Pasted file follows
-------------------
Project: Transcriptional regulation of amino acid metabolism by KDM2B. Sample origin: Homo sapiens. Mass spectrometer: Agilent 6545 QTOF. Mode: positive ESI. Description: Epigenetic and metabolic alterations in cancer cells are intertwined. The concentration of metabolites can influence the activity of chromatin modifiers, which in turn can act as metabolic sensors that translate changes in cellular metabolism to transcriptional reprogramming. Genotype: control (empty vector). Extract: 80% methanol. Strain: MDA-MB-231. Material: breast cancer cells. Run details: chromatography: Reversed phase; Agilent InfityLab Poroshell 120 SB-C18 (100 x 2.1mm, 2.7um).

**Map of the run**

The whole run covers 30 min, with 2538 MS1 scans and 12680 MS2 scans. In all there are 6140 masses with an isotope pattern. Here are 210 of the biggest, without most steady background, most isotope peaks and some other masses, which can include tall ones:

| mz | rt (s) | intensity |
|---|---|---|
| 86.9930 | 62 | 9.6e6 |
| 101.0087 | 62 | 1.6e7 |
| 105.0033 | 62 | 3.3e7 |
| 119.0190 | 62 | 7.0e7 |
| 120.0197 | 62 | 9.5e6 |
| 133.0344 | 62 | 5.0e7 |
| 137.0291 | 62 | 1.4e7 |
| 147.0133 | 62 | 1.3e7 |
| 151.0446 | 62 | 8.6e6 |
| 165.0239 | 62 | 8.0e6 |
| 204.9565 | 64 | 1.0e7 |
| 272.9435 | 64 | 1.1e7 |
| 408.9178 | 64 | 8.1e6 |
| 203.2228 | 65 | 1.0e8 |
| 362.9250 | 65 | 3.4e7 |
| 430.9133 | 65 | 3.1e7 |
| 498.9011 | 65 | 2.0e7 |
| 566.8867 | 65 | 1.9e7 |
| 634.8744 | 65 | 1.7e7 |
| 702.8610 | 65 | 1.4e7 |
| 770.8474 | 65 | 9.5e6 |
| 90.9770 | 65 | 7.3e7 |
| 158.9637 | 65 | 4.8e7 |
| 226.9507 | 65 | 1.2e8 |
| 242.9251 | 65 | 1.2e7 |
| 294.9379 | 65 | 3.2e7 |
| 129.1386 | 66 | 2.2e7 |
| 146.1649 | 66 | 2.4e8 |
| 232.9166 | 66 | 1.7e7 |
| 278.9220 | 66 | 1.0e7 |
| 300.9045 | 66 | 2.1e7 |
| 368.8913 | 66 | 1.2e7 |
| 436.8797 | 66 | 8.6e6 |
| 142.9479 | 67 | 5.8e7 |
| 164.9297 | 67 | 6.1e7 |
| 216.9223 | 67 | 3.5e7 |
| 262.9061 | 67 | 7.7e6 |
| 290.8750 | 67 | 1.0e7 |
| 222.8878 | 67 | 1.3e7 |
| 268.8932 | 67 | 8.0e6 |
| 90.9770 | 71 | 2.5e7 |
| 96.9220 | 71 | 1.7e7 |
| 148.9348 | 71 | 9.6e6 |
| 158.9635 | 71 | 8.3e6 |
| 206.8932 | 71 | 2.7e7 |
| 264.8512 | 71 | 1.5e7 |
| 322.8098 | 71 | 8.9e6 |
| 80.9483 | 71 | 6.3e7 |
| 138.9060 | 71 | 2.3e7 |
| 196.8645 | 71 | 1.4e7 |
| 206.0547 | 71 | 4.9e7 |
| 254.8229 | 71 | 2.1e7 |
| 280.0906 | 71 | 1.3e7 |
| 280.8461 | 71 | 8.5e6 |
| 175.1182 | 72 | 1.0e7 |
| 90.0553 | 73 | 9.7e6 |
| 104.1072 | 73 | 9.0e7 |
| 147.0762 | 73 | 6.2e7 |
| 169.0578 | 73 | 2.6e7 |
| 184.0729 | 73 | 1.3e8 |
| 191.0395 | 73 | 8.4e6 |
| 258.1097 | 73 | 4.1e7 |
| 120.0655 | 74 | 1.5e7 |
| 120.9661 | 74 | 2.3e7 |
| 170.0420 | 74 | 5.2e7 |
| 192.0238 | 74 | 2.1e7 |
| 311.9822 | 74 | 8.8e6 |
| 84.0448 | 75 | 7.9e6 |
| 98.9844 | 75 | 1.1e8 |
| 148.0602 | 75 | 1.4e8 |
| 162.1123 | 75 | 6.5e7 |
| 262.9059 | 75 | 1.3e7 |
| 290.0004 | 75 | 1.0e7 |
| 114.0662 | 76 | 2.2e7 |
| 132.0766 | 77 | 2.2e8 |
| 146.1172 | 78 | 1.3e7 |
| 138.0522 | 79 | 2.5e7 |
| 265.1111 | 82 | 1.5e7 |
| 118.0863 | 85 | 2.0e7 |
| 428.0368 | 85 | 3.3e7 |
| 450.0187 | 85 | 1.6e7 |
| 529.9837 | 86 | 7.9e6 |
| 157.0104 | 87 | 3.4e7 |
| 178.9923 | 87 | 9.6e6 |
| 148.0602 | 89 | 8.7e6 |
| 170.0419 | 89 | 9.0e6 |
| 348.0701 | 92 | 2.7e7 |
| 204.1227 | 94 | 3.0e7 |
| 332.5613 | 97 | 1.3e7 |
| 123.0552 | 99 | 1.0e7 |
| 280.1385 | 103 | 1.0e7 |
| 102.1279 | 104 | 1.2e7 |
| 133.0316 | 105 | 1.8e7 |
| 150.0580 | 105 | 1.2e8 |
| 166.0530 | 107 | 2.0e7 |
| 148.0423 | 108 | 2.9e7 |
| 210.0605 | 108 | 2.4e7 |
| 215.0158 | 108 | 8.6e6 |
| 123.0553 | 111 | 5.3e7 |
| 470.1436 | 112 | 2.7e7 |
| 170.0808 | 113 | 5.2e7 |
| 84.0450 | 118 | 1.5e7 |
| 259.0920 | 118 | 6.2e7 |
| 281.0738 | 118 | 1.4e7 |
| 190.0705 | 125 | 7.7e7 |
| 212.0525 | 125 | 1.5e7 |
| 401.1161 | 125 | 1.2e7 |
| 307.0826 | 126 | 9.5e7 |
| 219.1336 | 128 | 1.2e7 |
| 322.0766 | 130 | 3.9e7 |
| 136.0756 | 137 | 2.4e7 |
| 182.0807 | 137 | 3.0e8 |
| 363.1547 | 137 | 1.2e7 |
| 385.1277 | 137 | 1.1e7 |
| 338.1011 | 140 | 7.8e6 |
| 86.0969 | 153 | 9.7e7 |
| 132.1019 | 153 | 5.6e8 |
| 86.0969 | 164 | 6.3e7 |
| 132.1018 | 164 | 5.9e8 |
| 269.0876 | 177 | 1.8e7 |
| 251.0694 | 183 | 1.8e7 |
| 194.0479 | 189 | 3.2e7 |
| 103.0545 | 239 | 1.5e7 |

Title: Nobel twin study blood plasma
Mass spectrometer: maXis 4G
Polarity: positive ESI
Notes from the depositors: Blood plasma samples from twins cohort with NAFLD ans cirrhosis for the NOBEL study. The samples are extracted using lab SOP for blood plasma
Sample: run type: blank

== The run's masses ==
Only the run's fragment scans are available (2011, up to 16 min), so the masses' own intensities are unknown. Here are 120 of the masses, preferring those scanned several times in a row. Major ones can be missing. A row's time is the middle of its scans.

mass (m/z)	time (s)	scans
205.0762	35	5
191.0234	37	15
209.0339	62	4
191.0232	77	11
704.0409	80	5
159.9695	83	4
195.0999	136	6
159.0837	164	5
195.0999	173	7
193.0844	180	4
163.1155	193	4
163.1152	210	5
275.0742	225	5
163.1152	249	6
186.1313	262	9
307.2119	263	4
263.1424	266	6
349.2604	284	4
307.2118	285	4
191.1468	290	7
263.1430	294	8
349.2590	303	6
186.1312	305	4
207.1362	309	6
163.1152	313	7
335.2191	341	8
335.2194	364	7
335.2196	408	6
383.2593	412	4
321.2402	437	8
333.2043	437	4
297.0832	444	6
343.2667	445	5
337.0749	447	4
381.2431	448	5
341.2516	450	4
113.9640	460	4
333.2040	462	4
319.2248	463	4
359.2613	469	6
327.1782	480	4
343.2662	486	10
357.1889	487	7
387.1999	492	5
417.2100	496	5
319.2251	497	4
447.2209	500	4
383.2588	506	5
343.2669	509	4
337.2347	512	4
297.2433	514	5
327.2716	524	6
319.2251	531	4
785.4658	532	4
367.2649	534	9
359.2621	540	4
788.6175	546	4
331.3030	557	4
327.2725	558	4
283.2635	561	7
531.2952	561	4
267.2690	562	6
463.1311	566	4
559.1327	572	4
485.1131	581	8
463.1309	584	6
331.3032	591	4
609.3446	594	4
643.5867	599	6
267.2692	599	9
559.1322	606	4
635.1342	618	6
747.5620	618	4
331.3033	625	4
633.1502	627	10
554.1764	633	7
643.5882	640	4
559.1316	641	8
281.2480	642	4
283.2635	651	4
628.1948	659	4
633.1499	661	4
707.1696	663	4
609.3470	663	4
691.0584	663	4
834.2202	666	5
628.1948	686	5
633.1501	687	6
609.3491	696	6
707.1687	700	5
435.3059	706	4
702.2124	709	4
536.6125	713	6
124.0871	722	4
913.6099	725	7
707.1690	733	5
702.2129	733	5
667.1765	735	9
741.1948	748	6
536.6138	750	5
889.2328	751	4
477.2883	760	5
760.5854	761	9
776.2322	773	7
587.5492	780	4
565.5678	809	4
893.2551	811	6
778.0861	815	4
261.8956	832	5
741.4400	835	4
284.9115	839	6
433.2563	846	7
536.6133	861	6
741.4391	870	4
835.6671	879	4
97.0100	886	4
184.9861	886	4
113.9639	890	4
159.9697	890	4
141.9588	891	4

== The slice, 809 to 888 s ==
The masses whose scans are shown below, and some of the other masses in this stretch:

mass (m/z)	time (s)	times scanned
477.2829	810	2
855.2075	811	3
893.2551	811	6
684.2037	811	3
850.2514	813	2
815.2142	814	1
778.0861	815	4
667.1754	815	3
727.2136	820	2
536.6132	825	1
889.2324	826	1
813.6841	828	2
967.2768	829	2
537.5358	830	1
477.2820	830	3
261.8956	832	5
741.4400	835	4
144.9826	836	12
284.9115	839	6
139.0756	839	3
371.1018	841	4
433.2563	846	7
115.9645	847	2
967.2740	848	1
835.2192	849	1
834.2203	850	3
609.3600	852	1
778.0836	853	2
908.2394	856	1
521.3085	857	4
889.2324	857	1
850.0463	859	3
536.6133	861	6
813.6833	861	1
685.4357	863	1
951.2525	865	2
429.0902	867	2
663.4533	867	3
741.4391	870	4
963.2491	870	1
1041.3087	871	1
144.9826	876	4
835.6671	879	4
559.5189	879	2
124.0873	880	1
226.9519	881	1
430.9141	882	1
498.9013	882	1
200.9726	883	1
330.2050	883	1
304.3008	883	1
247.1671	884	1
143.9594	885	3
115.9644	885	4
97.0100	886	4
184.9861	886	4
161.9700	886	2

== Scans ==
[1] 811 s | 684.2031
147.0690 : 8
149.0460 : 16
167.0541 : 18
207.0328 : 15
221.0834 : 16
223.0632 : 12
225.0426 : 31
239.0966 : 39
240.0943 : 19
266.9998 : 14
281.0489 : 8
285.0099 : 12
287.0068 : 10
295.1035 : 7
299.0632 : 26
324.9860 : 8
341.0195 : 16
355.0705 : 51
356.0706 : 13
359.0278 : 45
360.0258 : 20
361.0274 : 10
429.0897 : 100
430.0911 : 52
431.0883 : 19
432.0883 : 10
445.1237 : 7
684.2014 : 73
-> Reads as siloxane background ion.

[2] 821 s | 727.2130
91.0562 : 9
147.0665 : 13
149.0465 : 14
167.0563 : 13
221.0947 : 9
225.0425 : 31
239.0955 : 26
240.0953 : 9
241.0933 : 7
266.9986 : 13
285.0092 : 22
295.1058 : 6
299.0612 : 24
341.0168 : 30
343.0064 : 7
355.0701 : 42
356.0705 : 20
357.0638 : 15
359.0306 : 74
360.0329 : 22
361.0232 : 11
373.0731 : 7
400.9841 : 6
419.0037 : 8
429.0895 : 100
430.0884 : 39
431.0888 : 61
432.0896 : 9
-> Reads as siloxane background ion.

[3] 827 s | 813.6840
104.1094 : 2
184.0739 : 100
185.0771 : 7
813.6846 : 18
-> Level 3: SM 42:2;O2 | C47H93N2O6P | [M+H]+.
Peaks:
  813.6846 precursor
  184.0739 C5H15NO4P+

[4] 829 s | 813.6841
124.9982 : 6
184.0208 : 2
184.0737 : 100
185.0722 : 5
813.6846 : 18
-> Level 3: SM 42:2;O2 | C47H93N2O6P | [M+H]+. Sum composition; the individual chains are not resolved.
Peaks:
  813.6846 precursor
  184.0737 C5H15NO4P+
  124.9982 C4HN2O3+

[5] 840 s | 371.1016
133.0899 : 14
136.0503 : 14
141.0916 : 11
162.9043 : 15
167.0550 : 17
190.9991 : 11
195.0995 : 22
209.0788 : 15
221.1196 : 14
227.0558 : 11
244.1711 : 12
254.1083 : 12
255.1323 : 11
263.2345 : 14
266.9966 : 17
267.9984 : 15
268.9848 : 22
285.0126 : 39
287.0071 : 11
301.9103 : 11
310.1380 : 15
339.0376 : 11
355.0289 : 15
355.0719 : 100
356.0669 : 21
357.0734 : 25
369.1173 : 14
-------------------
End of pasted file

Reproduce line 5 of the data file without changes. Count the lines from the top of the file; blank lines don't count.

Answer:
|---|---|---|